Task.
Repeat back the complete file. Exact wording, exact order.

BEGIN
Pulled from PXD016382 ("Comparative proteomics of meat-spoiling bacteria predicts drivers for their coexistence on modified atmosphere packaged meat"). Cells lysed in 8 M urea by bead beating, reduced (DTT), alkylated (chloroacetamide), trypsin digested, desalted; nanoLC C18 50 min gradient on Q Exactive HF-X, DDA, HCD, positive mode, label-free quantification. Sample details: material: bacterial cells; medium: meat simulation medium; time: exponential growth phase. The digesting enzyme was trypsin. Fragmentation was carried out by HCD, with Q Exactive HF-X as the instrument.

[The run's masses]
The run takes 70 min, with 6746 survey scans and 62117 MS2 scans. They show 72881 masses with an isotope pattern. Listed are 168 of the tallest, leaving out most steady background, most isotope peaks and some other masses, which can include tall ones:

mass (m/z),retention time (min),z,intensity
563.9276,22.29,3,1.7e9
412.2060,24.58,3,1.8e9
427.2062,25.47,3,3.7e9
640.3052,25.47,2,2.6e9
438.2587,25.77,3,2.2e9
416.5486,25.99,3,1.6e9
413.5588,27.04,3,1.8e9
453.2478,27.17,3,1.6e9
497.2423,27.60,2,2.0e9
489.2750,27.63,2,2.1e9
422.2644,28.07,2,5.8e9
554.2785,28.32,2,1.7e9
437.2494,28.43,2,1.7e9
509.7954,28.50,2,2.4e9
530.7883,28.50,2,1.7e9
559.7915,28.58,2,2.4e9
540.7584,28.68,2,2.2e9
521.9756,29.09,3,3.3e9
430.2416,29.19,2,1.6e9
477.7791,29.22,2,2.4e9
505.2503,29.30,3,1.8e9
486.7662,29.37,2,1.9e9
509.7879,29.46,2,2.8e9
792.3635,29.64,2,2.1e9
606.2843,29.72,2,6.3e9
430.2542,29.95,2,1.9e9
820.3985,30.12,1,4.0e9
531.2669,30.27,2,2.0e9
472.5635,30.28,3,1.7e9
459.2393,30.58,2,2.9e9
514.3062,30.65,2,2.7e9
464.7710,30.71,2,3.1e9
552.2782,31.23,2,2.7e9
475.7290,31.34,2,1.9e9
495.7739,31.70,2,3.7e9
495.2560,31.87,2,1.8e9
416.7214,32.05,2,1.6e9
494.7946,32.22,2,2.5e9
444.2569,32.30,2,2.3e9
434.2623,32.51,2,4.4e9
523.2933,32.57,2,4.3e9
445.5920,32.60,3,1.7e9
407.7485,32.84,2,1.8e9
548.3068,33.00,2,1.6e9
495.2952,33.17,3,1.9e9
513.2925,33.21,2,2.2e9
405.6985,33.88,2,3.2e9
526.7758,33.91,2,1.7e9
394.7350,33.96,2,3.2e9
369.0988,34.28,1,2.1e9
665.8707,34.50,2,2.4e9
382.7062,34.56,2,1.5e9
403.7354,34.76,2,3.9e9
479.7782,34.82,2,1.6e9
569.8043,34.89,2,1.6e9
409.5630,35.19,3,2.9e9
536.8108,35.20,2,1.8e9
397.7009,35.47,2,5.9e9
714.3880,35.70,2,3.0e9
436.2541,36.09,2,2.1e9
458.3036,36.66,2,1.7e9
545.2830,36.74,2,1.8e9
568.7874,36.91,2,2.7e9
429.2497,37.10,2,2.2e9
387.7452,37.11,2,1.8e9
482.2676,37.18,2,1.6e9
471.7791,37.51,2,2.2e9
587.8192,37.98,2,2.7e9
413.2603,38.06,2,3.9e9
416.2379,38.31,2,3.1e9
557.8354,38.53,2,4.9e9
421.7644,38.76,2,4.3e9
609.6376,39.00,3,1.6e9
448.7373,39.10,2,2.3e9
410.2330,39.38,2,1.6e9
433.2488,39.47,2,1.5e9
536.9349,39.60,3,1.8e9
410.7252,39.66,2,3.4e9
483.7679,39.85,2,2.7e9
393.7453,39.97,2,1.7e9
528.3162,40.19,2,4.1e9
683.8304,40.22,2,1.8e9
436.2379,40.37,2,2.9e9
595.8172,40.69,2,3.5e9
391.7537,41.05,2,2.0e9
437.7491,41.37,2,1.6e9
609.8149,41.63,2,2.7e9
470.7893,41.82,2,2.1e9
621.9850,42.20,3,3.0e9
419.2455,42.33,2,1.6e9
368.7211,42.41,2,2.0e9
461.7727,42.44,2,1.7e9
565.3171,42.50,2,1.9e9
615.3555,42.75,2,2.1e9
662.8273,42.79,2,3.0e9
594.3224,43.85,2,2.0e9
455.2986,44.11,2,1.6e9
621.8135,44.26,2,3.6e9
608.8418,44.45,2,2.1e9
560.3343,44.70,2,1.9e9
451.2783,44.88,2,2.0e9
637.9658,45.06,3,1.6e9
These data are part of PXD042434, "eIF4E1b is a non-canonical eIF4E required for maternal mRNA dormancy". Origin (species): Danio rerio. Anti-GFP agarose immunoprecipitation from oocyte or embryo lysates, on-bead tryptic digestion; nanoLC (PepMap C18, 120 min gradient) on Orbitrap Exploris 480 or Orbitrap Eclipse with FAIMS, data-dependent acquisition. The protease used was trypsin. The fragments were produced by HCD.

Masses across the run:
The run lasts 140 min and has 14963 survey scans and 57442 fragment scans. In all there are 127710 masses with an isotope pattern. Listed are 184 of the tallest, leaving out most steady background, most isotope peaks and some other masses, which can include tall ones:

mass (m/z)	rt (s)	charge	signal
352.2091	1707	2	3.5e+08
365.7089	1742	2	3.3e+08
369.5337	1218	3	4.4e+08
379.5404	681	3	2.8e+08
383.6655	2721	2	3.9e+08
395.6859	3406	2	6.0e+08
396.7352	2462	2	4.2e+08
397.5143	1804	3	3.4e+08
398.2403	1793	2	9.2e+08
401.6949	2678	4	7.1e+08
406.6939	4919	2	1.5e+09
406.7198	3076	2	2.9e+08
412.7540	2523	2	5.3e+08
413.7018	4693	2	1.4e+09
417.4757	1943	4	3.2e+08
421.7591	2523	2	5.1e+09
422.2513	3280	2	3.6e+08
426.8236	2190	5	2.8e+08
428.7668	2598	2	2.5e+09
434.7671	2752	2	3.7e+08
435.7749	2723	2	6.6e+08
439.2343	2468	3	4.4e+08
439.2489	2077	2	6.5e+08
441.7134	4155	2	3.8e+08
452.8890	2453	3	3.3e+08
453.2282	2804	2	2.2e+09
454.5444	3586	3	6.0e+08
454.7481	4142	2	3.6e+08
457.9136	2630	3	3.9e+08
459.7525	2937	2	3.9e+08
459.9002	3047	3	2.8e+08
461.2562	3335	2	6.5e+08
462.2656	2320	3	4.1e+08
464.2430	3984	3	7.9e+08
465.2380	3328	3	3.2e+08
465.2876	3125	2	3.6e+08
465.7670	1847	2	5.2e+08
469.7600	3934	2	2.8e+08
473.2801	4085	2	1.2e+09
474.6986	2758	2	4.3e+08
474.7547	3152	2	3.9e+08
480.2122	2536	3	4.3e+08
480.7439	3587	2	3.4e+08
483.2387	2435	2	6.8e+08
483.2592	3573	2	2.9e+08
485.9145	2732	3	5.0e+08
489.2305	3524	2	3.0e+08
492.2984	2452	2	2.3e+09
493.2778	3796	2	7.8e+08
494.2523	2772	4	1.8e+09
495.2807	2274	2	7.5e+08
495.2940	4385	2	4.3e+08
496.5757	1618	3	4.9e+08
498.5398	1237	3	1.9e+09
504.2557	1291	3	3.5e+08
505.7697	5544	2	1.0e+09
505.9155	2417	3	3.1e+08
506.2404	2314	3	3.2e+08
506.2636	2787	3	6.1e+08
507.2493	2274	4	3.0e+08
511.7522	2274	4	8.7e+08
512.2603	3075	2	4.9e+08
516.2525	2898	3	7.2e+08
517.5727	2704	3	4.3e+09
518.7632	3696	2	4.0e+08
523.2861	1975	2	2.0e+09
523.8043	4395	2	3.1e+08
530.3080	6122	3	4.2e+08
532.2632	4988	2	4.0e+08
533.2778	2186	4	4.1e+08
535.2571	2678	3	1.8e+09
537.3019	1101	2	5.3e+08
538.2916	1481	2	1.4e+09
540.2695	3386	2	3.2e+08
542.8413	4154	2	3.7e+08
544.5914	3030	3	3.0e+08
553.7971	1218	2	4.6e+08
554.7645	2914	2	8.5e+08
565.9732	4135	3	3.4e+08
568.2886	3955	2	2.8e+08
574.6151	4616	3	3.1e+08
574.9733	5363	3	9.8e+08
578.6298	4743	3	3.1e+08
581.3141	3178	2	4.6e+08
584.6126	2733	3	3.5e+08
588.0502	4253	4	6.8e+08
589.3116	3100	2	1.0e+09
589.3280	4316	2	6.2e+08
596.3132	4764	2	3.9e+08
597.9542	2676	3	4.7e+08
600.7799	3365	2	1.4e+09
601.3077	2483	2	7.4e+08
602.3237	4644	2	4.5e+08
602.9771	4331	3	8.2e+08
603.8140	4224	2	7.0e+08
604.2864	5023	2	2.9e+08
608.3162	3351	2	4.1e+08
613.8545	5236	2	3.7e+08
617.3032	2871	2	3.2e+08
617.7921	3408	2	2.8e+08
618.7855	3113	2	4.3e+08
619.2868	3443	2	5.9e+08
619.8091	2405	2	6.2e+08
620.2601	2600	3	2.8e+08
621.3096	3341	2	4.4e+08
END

Pulled from PXD016382 ("Comparative proteomics of meat-spoiling bacteria predicts drivers for their coexistence on modified atmosphere packaged meat"). Cells lysed in 8 M urea by bead beating, reduced (DTT), alkylated (chloroacetamide), trypsin digested, desalted; nanoLC C18 50 min gradient on Q Exactive HF-X, DDA, HCD, positive mode, label-free quantification. Sample details: material: bacterial cells; medium: meat simulation medium; time: exponential growth phase. The digesting enzyme was trypsin. Fragmentation was carried out by HCD, with Q Exactive HF-X as the instrument.

[The run's masses]
The run takes 70 min, with 6746 survey scans and 62117 MS2 scans. They show 72881 masses with an isotope pattern. Listed are 168 of the tallest, leaving out most steady background, most isotope peaks and some other masses, which can include tall ones:

mass (m/z),retention time (min),z,intensity
563.9276,22.29,3,1.7e9
412.2060,24.58,3,1.8e9
427.2062,25.47,3,3.7e9
640.3052,25.47,2,2.6e9
438.2587,25.77,3,2.2e9
416.5486,25.99,3,1.6e9
413.5588,27.04,3,1.8e9
453.2478,27.17,3,1.6e9
497.2423,27.60,2,2.0e9
489.2750,27.63,2,2.1e9
422.2644,28.07,2,5.8e9
554.2785,28.32,2,1.7e9
437.2494,28.43,2,1.7e9
509.7954,28.50,2,2.4e9
530.7883,28.50,2,1.7e9
559.7915,28.58,2,2.4e9
540.7584,28.68,2,2.2e9
521.9756,29.09,3,3.3e9
430.2416,29.19,2,1.6e9
477.7791,29.22,2,2.4e9
505.2503,29.30,3,1.8e9
486.7662,29.37,2,1.9e9
509.7879,29.46,2,2.8e9
792.3635,29.64,2,2.1e9
606.2843,29.72,2,6.3e9
430.2542,29.95,2,1.9e9
820.3985,30.12,1,4.0e9
531.2669,30.27,2,2.0e9
472.5635,30.28,3,1.7e9
459.2393,30.58,2,2.9e9
514.3062,30.65,2,2.7e9
464.7710,30.71,2,3.1e9
552.2782,31.23,2,2.7e9
475.7290,31.34,2,1.9e9
495.7739,31.70,2,3.7e9
495.2560,31.87,2,1.8e9
416.7214,32.05,2,1.6e9
494.7946,32.22,2,2.5e9
444.2569,32.30,2,2.3e9
434.2623,32.51,2,4.4e9
523.2933,32.57,2,4.3e9
445.5920,32.60,3,1.7e9
407.7485,32.84,2,1.8e9
548.3068,33.00,2,1.6e9
495.2952,33.17,3,1.9e9
513.2925,33.21,2,2.2e9
405.6985,33.88,2,3.2e9
526.7758,33.91,2,1.7e9
394.7350,33.96,2,3.2e9
369.0988,34.28,1,2.1e9
665.8707,34.50,2,2.4e9
382.7062,34.56,2,1.5e9
403.7354,34.76,2,3.9e9
479.7782,34.82,2,1.6e9
569.8043,34.89,2,1.6e9
409.5630,35.19,3,2.9e9
536.8108,35.20,2,1.8e9
397.7009,35.47,2,5.9e9
714.3880,35.70,2,3.0e9
436.2541,36.09,2,2.1e9
458.3036,36.66,2,1.7e9
545.2830,36.74,2,1.8e9
568.7874,36.91,2,2.7e9
429.2497,37.10,2,2.2e9
387.7452,37.11,2,1.8e9
482.2676,37.18,2,1.6e9
471.7791,37.51,2,2.2e9
587.8192,37.98,2,2.7e9
413.2603,38.06,2,3.9e9
416.2379,38.31,2,3.1e9
557.8354,38.53,2,4.9e9
421.7644,38.76,2,4.3e9
609.6376,39.00,3,1.6e9
448.7373,39.10,2,2.3e9
410.2330,39.38,2,1.6e9
433.2488,39.47,2,1.5e9
536.9349,39.60,3,1.8e9
410.7252,39.66,2,3.4e9
483.7679,39.85,2,2.7e9
393.7453,39.97,2,1.7e9
528.3162,40.19,2,4.1e9
683.8304,40.22,2,1.8e9
436.2379,40.37,2,2.9e9
595.8172,40.69,2,3.5e9
391.7537,41.05,2,2.0e9
437.7491,41.37,2,1.6e9
609.8149,41.63,2,2.7e9
470.7893,41.82,2,2.1e9
621.9850,42.20,3,3.0e9
419.2455,42.33,2,1.6e9
368.7211,42.41,2,2.0e9
461.7727,42.44,2,1.7e9
565.3171,42.50,2,1.9e9
615.3555,42.75,2,2.1e9
662.8273,42.79,2,3.0e9
594.3224,43.85,2,2.0e9
455.2986,44.11,2,1.6e9
621.8135,44.26,2,3.6e9
608.8418,44.45,2,2.1e9
560.3343,44.70,2,1.9e9
451.2783,44.88,2,2.0e9
637.9658,45.06,3,1.6e9
These data are part of PXD042434, "eIF4E1b is a non-canonical eIF4E required for maternal mRNA dormancy". Origin (species): Danio rerio. Anti-GFP agarose immunoprecipitation from oocyte or embryo lysates, on-bead tryptic digestion; nanoLC (PepMap C18, 120 min gradient) on Orbitrap Exploris 480 or Orbitrap Eclipse with FAIMS, data-dependent acquisition. The protease used was trypsin. The fragments were produced by HCD.

Masses across the run:
The run lasts 140 min and has 14963 survey scans and 57442 fragment scans. In all there are 127710 masses with an isotope pattern. Listed are 184 of the tallest, leaving out most steady background, most isotope peaks and some other masses, which can include tall ones:

mass (m/z)	rt (s)	charge	signal
352.2091	1707	2	3.5e+08
365.7089	1742	2	3.3e+08
369.5337	1218	3	4.4e+08
379.5404	681	3	2.8e+08
383.6655	2721	2	3.9e+08
395.6859	3406	2	6.0e+08
396.7352	2462	2	4.2e+08
397.5143	1804	3	3.4e+08
398.2403	1793	2	9.2e+08
401.6949	2678	4	7.1e+08
406.6939	4919	2	1.5e+09
406.7198	3076	2	2.9e+08
412.7540	2523	2	5.3e+08
413.7018	4693	2	1.4e+09
417.4757	1943	4	3.2e+08
421.7591	2523	2	5.1e+09
422.2513	3280	2	3.6e+08
426.8236	2190	5	2.8e+08
428.7668	2598	2	2.5e+09
434.7671	2752	2	3.7e+08
435.7749	2723	2	6.6e+08
439.2343	2468	3	4.4e+08
439.2489	2077	2	6.5e+08
441.7134	4155	2	3.8e+08
452.8890	2453	3	3.3e+08
453.2282	2804	2	2.2e+09
454.5444	3586	3	6.0e+08
454.7481	4142	2	3.6e+08
457.9136	2630	3	3.9e+08
459.7525	2937	2	3.9e+08
459.9002	3047	3	2.8e+08
461.2562	3335	2	6.5e+08
462.2656	2320	3	4.1e+08
464.2430	3984	3	7.9e+08
465.2380	3328	3	3.2e+08
465.2876	3125	2	3.6e+08
465.7670	1847	2	5.2e+08
469.7600	3934	2	2.8e+08
473.2801	4085	2	1.2e+09
474.6986	2758	2	4.3e+08
474.7547	3152	2	3.9e+08
480.2122	2536	3	4.3e+08
480.7439	3587	2	3.4e+08
483.2387	2435	2	6.8e+08
483.2592	3573	2	2.9e+08
485.9145	2732	3	5.0e+08
489.2305	3524	2	3.0e+08
492.2984	2452	2	2.3e+09
493.2778	3796	2	7.8e+08
494.2523	2772	4	1.8e+09
495.2807	2274	2	7.5e+08
495.2940	4385	2	4.3e+08
496.5757	1618	3	4.9e+08
498.5398	1237	3	1.9e+09
504.2557	1291	3	3.5e+08
505.7697	5544	2	1.0e+09
505.9155	2417	3	3.1e+08
506.2404	2314	3	3.2e+08
506.2636	2787	3	6.1e+08
507.2493	2274	4	3.0e+08
511.7522	2274	4	8.7e+08
512.2603	3075	2	4.9e+08
516.2525	2898	3	7.2e+08
517.5727	2704	3	4.3e+09
518.7632	3696	2	4.0e+08
523.2861	1975	2	2.0e+09
523.8043	4395	2	3.1e+08
530.3080	6122	3	4.2e+08
532.2632	4988	2	4.0e+08
533.2778	2186	4	4.1e+08
535.2571	2678	3	1.8e+09
537.3019	1101	2	5.3e+08
538.2916	1481	2	1.4e+09
540.2695	3386	2	3.2e+08
542.8413	4154	2	3.7e+08
544.5914	3030	3	3.0e+08
553.7971	1218	2	4.6e+08
554.7645	2914	2	8.5e+08
565.9732	4135	3	3.4e+08
568.2886	3955	2	2.8e+08
574.6151	4616	3	3.1e+08
574.9733	5363	3	9.8e+08
578.6298	4743	3	3.1e+08
581.3141	3178	2	4.6e+08
584.6126	2733	3	3.5e+08
588.0502	4253	4	6.8e+08
589.3116	3100	2	1.0e+09
589.3280	4316	2	6.2e+08
596.3132	4764	2	3.9e+08
597.9542	2676	3	4.7e+08
600.7799	3365	2	1.4e+09
601.3077	2483	2	7.4e+08
602.3237	4644	2	4.5e+08
602.9771	4331	3	8.2e+08
603.8140	4224	2	7.0e+08
604.2864	5023	2	2.9e+08
608.3162	3351	2	4.1e+08
613.8545	5236	2	3.7e+08
617.3032	2871	2	3.2e+08
617.7921	3408	2	2.8e+08
618.7855	3113	2	4.3e+08
619.2868	3443	2	5.9e+08
619.8091	2405	2	6.2e+08
620.2601	2600	3	2.8e+08
621.3096	3341	2	4.4e+08